‘A holy blessed day, which we hail with gratitude & joy.’
Thus began Queen Victoria’s journal entry on Christmas Day, 1843. A few sentences later she continued, ‘Albert was occupied that whole evening in composing a Te Deum which is a very difficult thing & it gave him great trouble.’
Prince Albert (1819-61) is most frequently memorialised for his contribution to various aspects of British life in the mid-19th century, and, perhaps more so, for his early death in 1861 at the age of 42. This year, the joint 200th Anniversary of his and Queen Victoria’s birth, has revived interest in both him, and the lives and works of the royal couple. Amidst a diverse programme of activities celebrating the anniversary, Prince Albert has been the focus of a substantial collaborative digitisation project to make a large body of materials related to him available to the public.
Prince Albert of Saxe-Coburg-Gotha. Replica by Franz Xaver Winterhalter 1867, based on a work of 1859. © National Portrait Gallery, London.
Having received a broad education in his youth, Prince Albert sustained many interests, amongst which was a devotion to music, whether as a listener, an organiser, a singer, or an instrumentalist. He achieved some distinction in each of these categories, with even Mendelssohn commending his skill at the organ. It is, however, to Prince Albert the composer that this post is dedicated.
In the early years of their marriage, Queen Victoria wrote not infrequently that Albert was ‘occupied in composing’ some new piece. However, by the end of 1845, Prince Albert was writing music ever less regularly. A leaf from a sketch for one of his last pieces, the Invocazione all’Armonia, reveals the extent to which his work began to intrude into his time composing, with rubbed out notes about another matter appearing in the margins of the page. As Theodore Martin, author of Prince Albert’s somewhat hagiographic official biography, The Life of His Royal Highness the Prince Consort, noted:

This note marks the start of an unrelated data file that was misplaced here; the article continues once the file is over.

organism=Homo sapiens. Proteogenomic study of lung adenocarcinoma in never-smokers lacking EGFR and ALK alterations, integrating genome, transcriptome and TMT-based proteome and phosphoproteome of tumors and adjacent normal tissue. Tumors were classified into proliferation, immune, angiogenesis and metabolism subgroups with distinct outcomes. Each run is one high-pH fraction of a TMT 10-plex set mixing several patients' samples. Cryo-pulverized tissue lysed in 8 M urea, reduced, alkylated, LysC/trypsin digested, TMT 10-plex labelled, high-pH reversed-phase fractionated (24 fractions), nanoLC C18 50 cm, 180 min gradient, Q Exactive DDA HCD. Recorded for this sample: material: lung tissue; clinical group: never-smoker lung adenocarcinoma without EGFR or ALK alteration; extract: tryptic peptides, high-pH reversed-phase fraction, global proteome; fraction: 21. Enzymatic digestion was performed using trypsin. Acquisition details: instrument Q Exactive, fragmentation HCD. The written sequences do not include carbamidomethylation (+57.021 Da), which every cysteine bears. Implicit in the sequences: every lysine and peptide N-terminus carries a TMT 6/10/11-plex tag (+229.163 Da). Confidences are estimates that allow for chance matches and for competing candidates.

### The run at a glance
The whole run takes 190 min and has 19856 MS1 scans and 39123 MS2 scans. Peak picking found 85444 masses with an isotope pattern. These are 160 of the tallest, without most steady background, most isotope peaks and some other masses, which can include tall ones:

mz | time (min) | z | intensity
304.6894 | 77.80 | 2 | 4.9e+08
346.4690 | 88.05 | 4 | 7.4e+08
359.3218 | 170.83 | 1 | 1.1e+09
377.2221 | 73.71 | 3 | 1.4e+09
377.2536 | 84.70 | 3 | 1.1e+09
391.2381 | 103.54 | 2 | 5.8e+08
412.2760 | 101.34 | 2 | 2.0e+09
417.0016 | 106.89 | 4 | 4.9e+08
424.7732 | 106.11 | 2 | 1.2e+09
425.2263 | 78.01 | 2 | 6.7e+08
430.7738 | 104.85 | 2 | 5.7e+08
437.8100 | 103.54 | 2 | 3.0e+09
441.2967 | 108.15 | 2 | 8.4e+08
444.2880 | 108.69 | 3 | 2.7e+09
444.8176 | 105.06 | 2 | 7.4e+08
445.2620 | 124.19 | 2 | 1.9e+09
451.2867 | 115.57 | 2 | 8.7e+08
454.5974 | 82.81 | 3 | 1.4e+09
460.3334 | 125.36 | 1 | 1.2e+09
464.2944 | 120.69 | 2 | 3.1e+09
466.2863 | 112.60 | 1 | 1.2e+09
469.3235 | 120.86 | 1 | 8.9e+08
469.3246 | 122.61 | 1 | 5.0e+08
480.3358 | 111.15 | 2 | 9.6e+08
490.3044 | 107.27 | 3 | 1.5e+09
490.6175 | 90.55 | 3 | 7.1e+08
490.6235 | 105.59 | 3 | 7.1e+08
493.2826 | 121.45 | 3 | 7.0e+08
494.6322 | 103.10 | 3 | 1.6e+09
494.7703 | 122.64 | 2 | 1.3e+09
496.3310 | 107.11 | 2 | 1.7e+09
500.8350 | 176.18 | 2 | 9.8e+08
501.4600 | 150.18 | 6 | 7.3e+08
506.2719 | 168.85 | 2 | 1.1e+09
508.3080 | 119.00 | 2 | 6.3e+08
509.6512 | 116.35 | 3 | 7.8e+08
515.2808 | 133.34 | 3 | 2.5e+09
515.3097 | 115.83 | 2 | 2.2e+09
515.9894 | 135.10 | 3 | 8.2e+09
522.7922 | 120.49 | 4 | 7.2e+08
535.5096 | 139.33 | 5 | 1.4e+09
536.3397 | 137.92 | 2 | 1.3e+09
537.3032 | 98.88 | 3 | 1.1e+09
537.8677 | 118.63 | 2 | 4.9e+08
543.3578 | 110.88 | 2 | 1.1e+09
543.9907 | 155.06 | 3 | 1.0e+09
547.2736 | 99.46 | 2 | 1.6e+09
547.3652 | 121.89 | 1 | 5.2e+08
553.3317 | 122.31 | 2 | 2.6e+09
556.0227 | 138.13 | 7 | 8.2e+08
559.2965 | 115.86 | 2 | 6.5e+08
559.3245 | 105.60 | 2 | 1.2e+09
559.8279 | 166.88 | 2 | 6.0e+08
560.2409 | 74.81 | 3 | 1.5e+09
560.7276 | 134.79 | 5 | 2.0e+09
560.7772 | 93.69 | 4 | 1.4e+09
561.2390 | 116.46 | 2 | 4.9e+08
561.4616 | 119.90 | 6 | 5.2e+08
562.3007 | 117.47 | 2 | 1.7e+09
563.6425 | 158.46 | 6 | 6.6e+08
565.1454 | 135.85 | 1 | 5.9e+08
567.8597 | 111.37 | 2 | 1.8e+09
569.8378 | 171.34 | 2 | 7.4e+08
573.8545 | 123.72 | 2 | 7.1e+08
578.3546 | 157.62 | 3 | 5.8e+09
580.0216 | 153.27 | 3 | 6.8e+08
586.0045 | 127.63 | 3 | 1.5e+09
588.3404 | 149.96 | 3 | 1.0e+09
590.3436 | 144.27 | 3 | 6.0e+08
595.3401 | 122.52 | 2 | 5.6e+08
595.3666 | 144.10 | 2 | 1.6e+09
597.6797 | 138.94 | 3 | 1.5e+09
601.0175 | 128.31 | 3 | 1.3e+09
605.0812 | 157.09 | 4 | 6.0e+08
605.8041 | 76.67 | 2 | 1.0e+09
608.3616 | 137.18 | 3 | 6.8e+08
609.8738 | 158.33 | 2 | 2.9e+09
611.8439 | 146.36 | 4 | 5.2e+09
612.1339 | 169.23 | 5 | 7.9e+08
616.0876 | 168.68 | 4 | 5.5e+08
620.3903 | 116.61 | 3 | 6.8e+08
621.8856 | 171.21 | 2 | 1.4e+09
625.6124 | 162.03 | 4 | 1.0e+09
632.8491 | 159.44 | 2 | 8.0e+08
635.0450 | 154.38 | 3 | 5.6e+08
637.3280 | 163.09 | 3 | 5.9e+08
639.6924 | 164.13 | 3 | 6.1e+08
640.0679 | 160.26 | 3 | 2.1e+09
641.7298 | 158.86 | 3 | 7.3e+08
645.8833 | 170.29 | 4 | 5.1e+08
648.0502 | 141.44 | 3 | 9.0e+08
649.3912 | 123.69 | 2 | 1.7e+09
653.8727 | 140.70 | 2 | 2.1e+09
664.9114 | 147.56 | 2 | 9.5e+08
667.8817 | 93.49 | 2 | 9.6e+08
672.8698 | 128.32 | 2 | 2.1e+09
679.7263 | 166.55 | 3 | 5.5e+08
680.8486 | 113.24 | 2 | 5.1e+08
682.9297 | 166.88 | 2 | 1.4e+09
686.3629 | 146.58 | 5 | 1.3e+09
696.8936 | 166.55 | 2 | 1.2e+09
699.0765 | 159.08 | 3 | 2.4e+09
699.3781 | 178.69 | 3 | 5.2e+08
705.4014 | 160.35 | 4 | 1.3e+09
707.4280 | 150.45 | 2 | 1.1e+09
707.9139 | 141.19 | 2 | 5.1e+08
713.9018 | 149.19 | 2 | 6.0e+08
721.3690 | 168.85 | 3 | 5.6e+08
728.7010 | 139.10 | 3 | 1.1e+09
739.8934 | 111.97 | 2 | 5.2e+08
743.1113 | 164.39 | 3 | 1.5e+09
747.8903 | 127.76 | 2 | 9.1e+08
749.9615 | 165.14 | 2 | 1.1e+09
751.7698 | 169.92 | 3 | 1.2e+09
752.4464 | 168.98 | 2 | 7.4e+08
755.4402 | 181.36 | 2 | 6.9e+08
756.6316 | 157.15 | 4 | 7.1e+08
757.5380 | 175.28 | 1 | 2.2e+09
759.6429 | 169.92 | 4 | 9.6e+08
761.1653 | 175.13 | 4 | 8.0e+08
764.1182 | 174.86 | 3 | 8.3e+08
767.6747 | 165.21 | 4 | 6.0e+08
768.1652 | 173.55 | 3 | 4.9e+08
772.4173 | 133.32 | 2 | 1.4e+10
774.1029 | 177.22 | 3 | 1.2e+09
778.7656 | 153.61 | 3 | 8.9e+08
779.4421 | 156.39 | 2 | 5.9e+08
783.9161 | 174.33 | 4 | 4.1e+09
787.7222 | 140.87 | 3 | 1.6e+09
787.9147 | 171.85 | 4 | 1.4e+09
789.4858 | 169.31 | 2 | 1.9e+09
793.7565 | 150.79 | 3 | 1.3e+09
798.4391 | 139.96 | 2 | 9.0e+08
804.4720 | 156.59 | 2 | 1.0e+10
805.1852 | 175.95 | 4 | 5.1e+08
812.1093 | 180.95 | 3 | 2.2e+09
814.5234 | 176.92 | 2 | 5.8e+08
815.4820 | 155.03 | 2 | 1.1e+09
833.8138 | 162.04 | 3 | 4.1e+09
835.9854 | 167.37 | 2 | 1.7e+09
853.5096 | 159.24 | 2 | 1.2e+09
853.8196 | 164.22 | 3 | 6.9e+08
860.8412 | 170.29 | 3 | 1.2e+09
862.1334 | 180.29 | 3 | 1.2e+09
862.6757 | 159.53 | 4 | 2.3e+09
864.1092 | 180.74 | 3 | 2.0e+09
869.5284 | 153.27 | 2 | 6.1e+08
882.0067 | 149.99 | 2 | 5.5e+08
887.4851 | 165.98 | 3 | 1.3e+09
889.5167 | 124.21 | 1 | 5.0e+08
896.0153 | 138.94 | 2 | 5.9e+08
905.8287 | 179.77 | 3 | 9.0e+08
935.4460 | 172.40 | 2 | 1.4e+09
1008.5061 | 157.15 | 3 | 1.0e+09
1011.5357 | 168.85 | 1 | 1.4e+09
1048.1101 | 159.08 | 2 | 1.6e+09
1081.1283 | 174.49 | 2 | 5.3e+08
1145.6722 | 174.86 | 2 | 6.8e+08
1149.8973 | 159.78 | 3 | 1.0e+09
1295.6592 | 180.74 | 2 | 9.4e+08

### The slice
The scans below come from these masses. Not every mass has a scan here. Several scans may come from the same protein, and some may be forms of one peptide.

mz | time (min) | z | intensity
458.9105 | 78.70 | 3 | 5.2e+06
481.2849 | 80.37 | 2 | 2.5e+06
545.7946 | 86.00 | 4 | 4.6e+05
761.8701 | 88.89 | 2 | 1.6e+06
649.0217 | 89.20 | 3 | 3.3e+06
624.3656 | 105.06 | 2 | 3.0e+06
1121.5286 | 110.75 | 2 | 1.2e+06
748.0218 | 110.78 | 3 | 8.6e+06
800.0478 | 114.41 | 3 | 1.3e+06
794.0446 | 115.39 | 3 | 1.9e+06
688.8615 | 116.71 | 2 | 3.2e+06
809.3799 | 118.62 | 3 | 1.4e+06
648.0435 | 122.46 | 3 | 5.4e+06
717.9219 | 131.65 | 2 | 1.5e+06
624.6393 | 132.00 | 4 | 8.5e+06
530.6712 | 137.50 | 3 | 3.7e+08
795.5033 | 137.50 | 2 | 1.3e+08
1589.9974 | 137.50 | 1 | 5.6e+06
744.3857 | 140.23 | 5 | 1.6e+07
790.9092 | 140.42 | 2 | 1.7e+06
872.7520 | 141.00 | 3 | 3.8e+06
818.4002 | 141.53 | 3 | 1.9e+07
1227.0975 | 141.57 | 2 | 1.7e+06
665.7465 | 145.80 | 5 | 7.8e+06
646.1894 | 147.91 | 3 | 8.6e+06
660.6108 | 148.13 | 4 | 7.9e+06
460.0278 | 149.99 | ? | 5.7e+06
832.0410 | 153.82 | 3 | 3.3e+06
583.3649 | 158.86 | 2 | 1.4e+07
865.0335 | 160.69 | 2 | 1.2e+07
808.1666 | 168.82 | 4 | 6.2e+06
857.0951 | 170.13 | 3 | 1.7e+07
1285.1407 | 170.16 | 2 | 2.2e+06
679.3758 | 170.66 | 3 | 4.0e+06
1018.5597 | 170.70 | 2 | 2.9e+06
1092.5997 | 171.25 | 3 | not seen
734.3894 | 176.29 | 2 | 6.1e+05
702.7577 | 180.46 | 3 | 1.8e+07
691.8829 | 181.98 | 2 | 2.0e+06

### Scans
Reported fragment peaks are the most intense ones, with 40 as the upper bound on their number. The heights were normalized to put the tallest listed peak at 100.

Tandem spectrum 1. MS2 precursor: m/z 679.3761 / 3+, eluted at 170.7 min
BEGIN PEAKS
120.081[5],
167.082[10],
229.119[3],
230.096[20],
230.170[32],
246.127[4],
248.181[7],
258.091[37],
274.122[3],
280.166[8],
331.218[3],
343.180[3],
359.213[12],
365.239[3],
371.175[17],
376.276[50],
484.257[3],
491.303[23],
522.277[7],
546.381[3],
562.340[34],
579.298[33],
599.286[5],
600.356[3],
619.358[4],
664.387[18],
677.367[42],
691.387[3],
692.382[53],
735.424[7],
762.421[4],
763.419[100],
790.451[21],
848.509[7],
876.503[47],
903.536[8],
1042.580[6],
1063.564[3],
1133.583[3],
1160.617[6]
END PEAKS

‘The Prince’s life, after he came to England, was too crowded to admit of his indulging freely his love of musical composition. The Muses are exacting mistresses, and will not send their best inspiration to a merely casual worshipper. But he produced enough to entitle him to a very high rank among amateur composers.’
This assessment is in many respects a fair one: in his short and rather busy life, Prince Albert found time to write a not insubstantial number of songs, as well as a handful of instrumental and choral works. The most complete published collection of his music (The Collected Compositions of His Royal Highness The Prince Consort) contains forty pieces, written before the commitments of his public life occluded further work in this area.
Erased notes in the margins of Prince Albert’s sketch for 'Invocazione all’Armonia'. British Library R.M.21.e.26, f.46v. The Royal Library © Her Majesty Queen Elizabeth II 2019.
The genesis and material cultures of Prince Albert’s composition can, to some extent, be explored in the Royal Music Library at the British Library, though some relevant items remain in the Royal Collection. These collections reveal much, though far from all, about the journey from sketch to completion that the Prince’s pieces followed, and are well-supported by evidence from sources, including Queen Victoria’s journals, that include reference to performances of the works, and their reception.